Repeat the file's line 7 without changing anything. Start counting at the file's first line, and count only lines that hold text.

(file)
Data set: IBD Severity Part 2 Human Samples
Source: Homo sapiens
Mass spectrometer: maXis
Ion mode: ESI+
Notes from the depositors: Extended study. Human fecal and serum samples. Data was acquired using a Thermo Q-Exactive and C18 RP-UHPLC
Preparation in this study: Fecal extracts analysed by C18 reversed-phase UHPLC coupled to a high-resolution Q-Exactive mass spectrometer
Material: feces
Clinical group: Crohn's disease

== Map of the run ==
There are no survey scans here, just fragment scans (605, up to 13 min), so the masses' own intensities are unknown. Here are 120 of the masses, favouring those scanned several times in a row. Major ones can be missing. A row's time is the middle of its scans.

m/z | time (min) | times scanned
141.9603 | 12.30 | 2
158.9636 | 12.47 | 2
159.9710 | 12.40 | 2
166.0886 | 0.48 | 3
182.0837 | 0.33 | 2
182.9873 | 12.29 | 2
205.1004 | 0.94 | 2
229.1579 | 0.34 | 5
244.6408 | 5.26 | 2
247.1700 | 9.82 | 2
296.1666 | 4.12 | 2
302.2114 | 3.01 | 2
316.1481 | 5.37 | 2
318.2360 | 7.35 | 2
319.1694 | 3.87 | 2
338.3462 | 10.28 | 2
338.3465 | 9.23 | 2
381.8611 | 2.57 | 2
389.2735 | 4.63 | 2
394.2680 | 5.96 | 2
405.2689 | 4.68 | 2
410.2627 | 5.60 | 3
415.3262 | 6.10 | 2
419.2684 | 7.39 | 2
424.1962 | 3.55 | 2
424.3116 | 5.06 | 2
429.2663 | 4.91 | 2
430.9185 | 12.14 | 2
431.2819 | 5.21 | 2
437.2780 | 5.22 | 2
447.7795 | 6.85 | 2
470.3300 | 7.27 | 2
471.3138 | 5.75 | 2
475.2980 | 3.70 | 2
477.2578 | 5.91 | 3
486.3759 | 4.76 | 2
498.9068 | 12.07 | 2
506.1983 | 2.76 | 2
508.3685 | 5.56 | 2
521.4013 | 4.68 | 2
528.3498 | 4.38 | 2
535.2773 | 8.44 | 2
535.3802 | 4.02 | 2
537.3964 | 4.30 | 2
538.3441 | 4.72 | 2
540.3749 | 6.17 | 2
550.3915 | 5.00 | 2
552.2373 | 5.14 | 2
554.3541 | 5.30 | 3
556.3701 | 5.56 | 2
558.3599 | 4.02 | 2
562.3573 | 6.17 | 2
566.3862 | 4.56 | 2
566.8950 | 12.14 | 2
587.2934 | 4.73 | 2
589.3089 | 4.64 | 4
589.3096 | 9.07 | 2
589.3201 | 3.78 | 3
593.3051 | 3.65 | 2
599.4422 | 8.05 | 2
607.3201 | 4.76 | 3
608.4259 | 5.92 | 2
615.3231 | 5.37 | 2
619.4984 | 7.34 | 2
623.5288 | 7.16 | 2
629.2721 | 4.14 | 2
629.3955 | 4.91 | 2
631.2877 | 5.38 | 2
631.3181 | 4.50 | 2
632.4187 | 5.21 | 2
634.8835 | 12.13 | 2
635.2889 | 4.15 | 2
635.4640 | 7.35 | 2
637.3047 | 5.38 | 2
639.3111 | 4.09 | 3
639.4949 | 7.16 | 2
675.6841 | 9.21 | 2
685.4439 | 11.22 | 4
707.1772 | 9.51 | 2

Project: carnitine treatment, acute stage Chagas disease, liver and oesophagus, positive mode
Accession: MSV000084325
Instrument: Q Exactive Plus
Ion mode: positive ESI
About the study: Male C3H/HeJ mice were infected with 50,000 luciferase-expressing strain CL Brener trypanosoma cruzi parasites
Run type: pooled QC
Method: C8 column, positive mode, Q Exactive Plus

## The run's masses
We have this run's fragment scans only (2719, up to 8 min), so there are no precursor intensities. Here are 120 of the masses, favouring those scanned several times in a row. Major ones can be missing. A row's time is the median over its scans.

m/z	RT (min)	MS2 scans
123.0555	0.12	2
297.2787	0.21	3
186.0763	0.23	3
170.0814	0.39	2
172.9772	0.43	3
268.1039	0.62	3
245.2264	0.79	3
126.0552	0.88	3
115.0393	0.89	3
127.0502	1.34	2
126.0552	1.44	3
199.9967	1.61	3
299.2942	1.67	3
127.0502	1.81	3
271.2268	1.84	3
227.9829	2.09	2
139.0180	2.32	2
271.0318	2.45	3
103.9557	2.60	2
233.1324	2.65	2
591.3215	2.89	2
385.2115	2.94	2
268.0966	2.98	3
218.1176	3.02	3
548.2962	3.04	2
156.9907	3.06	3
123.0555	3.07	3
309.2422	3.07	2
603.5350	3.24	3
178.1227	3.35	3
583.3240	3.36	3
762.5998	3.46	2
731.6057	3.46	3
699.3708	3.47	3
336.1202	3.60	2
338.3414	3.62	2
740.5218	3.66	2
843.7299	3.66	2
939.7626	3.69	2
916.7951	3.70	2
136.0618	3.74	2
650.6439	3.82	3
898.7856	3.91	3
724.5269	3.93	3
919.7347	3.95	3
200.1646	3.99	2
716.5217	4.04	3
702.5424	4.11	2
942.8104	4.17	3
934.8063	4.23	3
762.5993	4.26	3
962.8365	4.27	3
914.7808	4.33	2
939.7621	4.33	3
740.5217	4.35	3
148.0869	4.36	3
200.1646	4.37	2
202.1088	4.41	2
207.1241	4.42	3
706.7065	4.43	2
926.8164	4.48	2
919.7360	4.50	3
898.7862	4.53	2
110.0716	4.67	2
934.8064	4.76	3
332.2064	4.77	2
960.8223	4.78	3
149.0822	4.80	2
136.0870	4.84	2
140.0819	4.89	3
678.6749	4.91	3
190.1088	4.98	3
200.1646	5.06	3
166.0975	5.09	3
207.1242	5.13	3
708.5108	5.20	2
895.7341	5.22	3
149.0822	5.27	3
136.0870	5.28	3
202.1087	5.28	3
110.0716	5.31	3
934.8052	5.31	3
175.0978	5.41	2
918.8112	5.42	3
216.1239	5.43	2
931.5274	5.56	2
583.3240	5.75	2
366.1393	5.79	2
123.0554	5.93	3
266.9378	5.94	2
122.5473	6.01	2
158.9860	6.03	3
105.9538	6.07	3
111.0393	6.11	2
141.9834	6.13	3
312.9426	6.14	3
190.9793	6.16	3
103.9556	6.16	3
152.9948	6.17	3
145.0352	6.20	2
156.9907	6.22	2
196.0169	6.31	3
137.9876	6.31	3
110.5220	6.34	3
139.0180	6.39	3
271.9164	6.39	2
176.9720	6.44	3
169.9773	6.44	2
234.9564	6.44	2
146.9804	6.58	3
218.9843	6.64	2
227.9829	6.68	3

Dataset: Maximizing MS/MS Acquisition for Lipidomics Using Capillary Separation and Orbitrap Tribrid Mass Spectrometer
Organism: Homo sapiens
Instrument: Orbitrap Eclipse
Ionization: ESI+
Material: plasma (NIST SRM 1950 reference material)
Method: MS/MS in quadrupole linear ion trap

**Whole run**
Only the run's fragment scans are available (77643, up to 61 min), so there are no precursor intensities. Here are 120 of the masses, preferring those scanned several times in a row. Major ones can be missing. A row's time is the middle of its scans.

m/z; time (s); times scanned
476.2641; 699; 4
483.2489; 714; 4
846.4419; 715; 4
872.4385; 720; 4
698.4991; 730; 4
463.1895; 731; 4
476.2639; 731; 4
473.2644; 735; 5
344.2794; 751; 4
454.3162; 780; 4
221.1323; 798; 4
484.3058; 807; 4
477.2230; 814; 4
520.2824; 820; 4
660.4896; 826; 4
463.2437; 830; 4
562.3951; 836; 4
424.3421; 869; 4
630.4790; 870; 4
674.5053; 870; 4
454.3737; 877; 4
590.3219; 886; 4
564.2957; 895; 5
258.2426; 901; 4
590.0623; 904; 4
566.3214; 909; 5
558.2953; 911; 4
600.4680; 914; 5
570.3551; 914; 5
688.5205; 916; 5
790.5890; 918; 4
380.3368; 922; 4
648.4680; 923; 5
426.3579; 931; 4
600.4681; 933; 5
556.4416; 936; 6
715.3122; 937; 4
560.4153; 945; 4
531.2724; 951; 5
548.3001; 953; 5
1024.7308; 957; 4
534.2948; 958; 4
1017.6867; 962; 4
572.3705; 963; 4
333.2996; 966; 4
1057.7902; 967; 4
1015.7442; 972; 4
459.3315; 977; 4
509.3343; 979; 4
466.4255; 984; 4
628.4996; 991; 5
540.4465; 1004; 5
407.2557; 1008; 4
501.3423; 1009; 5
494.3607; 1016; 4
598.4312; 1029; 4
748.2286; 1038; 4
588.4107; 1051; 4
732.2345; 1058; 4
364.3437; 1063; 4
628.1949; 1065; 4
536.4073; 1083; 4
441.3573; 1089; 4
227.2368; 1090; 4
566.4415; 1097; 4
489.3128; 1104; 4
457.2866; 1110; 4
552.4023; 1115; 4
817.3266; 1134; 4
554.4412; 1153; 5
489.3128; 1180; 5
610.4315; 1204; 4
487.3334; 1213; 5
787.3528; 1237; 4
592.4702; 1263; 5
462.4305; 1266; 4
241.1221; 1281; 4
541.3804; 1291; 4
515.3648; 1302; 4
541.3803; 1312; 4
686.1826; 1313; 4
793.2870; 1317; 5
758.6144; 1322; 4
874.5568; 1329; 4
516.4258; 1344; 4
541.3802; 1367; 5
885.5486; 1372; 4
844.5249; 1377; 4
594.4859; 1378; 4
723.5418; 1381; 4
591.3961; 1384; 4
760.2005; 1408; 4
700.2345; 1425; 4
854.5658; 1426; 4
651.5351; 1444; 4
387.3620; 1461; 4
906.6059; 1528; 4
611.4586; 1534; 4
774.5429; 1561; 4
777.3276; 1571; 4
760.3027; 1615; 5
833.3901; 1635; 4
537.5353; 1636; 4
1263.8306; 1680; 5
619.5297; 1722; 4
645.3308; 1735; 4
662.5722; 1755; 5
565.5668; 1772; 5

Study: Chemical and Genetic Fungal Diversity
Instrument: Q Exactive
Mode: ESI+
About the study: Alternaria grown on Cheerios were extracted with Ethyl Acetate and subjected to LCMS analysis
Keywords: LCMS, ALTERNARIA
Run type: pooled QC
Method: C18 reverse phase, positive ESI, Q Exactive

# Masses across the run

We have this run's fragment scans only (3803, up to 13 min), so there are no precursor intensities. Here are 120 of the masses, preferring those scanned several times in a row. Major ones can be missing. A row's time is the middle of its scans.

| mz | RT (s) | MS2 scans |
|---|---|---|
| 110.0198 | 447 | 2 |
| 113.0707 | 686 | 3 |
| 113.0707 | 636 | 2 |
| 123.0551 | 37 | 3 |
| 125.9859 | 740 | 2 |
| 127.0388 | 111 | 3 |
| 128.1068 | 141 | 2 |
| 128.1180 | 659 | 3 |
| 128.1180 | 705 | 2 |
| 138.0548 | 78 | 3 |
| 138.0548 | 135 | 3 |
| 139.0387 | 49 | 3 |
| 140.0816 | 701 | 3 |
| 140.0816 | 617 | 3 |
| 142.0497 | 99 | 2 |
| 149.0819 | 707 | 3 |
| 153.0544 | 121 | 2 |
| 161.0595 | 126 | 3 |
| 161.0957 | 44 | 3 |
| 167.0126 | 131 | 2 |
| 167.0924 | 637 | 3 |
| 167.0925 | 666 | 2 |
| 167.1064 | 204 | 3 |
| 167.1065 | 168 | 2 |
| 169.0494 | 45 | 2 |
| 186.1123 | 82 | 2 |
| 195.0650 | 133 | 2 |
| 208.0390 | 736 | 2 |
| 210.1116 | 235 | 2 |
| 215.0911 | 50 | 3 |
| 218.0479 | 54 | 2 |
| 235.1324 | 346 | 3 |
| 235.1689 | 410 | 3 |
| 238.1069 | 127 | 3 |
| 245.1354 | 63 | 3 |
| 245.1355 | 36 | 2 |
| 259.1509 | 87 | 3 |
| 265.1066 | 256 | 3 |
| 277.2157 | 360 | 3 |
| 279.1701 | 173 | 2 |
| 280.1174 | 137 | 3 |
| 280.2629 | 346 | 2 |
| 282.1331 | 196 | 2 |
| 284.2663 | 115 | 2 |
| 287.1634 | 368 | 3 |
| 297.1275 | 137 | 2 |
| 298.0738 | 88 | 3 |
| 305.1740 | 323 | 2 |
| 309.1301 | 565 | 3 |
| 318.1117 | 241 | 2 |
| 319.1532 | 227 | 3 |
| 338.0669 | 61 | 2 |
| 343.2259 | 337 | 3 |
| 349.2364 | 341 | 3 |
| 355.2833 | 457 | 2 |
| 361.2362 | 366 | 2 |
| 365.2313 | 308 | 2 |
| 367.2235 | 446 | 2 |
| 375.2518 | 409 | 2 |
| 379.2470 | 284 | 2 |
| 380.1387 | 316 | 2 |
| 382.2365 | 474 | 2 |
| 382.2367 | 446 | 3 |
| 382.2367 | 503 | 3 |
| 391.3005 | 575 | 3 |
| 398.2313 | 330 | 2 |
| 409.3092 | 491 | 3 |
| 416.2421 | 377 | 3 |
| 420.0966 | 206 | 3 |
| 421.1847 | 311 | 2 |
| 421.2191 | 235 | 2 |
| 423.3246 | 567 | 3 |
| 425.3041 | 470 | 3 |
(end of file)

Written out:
Material: feces